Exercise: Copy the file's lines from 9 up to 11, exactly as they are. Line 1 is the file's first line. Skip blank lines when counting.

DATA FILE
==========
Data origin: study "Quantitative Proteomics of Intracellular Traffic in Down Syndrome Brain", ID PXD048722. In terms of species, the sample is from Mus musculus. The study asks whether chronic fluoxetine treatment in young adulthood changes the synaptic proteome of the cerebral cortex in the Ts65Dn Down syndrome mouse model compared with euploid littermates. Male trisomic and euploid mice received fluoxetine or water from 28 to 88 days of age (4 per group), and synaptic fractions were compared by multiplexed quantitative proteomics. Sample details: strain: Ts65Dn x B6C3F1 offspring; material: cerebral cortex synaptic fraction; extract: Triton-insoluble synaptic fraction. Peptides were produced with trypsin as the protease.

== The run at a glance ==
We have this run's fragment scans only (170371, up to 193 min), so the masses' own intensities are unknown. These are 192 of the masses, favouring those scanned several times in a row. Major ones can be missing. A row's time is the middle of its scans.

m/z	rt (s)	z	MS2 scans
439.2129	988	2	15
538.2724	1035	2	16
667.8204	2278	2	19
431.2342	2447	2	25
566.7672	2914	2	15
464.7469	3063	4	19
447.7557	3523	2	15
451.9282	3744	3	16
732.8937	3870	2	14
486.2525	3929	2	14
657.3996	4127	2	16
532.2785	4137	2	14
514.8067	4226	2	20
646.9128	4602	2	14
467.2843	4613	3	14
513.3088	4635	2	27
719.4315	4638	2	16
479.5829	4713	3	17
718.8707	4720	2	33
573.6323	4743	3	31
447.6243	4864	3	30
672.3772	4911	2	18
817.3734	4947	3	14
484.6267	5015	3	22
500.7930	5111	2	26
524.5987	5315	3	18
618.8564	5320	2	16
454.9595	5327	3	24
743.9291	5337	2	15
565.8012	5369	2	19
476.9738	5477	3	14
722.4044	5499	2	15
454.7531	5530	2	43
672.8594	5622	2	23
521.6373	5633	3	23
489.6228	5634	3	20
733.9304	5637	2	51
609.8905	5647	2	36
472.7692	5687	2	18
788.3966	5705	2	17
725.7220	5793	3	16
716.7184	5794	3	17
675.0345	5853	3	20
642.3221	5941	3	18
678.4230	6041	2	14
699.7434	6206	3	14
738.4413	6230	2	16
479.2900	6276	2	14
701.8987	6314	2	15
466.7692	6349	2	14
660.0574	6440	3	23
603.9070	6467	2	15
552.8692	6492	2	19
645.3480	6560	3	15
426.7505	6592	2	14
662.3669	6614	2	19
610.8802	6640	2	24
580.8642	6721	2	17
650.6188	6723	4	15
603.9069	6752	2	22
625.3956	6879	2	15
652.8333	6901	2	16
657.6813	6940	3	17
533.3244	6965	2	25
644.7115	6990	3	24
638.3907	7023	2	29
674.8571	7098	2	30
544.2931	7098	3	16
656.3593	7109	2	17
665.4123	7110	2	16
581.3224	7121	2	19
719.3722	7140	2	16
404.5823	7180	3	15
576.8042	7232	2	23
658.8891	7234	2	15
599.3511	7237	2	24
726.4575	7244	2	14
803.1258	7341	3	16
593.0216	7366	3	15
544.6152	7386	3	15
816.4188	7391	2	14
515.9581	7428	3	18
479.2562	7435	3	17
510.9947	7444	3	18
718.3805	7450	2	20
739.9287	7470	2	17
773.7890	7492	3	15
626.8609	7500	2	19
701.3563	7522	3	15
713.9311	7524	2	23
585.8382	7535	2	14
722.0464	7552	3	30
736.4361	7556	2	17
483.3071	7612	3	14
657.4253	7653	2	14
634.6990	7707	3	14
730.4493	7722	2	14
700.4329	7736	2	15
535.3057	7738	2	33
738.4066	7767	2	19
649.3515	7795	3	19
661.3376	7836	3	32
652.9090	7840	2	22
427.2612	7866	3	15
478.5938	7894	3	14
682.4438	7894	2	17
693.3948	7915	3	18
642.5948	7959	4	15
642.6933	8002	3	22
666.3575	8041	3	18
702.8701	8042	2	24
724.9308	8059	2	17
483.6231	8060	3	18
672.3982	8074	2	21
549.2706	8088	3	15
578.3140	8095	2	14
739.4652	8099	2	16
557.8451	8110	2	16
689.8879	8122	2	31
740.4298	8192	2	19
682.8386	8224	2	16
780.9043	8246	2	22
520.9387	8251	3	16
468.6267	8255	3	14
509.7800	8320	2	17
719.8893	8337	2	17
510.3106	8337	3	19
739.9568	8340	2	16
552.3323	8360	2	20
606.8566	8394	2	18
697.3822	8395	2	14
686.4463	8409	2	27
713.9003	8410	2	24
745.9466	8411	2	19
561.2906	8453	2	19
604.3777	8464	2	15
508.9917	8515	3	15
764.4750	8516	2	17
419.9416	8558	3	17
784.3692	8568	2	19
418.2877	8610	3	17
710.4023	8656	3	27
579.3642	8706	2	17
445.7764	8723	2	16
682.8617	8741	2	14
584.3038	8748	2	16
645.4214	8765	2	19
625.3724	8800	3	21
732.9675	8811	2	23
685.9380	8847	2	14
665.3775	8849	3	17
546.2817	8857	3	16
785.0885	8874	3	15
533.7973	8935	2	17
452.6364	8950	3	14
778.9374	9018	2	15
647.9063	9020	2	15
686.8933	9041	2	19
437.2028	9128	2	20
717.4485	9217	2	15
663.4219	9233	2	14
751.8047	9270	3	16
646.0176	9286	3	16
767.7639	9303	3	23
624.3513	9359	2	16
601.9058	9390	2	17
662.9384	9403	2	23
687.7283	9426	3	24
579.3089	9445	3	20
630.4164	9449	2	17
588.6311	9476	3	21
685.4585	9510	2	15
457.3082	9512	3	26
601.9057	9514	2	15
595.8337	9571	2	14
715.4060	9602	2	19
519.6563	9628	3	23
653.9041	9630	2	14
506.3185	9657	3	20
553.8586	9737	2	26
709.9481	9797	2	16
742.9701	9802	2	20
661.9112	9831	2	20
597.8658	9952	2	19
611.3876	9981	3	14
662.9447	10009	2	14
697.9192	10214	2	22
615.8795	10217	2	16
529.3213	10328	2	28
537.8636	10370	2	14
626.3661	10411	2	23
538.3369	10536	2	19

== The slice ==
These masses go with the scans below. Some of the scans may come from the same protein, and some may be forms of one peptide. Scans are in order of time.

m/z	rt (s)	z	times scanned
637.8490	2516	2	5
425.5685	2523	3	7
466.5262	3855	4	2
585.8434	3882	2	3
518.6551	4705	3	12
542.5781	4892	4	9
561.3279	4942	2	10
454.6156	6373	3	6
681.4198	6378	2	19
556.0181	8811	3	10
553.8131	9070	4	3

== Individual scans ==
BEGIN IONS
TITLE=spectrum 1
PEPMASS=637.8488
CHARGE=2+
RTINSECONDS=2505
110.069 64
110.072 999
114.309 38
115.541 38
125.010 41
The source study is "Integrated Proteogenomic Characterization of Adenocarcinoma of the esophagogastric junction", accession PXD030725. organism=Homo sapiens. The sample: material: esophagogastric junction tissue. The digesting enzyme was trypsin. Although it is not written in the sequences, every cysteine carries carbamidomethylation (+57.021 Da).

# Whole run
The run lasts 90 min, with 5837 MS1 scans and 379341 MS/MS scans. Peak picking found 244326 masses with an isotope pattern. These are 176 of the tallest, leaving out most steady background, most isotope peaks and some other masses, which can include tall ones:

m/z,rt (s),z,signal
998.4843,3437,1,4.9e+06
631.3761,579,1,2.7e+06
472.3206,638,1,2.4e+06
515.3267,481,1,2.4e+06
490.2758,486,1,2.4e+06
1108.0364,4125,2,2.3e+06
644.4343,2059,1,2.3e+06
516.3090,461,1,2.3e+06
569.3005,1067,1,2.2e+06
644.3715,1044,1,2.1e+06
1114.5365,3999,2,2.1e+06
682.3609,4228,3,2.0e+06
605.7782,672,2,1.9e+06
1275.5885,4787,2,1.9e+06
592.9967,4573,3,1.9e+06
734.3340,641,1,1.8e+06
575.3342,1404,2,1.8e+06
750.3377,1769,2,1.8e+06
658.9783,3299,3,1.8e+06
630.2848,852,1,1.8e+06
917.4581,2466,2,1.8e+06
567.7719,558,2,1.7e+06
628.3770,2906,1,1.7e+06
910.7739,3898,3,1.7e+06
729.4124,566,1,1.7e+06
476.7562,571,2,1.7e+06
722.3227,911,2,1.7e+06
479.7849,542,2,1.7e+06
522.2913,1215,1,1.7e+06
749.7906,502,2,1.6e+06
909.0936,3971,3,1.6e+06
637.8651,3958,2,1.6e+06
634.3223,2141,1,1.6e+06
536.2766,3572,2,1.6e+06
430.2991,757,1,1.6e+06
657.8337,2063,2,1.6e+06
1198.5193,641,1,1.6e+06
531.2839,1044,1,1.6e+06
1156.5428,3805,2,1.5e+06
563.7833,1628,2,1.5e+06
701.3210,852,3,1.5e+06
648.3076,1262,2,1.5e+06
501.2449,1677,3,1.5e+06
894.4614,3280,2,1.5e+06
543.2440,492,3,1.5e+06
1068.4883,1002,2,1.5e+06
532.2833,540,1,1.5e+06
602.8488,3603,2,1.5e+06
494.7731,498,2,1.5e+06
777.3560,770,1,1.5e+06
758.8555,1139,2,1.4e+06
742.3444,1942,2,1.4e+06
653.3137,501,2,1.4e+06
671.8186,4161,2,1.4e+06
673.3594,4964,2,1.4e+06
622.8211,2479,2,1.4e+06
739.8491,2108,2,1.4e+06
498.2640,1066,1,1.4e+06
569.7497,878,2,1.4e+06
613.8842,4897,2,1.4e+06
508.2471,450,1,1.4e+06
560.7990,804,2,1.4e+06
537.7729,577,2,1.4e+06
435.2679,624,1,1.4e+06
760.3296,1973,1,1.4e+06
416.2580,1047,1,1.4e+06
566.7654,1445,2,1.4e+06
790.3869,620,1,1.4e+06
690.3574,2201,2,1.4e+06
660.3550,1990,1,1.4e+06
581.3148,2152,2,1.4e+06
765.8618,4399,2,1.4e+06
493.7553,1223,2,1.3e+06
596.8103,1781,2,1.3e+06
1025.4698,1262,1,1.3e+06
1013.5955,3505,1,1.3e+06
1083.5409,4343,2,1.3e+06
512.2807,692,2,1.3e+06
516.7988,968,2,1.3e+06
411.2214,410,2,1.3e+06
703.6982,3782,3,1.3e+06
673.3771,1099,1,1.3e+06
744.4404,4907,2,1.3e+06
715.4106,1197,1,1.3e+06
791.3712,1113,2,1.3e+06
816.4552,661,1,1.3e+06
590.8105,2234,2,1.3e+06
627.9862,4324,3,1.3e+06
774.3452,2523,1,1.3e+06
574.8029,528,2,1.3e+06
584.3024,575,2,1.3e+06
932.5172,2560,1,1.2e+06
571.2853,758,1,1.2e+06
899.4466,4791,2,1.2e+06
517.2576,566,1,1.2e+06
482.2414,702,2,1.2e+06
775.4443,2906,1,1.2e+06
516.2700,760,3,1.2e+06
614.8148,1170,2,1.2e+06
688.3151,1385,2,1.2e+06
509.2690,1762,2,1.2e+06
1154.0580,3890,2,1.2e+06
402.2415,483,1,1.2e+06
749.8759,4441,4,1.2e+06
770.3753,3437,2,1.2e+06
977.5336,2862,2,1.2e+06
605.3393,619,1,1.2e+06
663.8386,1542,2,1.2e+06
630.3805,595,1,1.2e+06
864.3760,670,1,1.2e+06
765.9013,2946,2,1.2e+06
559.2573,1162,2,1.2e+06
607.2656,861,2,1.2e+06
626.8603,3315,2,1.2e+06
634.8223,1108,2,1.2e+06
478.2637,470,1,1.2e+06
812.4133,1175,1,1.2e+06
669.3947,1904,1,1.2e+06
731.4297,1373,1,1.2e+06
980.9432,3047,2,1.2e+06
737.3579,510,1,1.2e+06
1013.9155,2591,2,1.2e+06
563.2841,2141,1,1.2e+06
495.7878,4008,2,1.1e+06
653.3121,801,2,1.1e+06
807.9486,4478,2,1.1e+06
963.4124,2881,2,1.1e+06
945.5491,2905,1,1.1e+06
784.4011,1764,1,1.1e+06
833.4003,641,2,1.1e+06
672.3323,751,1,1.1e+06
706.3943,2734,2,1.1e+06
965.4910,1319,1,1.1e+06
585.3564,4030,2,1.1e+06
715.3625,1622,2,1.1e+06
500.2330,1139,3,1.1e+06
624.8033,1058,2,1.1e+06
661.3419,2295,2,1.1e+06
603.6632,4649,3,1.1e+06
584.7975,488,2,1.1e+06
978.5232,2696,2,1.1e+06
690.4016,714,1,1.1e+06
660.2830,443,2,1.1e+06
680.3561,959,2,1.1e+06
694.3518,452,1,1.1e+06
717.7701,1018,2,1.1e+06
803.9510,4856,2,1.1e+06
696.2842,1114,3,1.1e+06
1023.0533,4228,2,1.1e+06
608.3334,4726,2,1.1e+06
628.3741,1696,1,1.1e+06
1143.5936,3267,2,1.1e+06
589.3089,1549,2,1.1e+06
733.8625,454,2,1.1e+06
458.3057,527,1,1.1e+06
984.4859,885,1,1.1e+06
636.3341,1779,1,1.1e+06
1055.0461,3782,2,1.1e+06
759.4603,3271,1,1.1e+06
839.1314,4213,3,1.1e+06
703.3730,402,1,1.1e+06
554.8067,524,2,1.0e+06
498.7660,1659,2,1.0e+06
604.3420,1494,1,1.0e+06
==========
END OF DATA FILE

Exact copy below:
566.7672	2914	2	15
464.7469	3063	4	19
447.7557	3523	2	15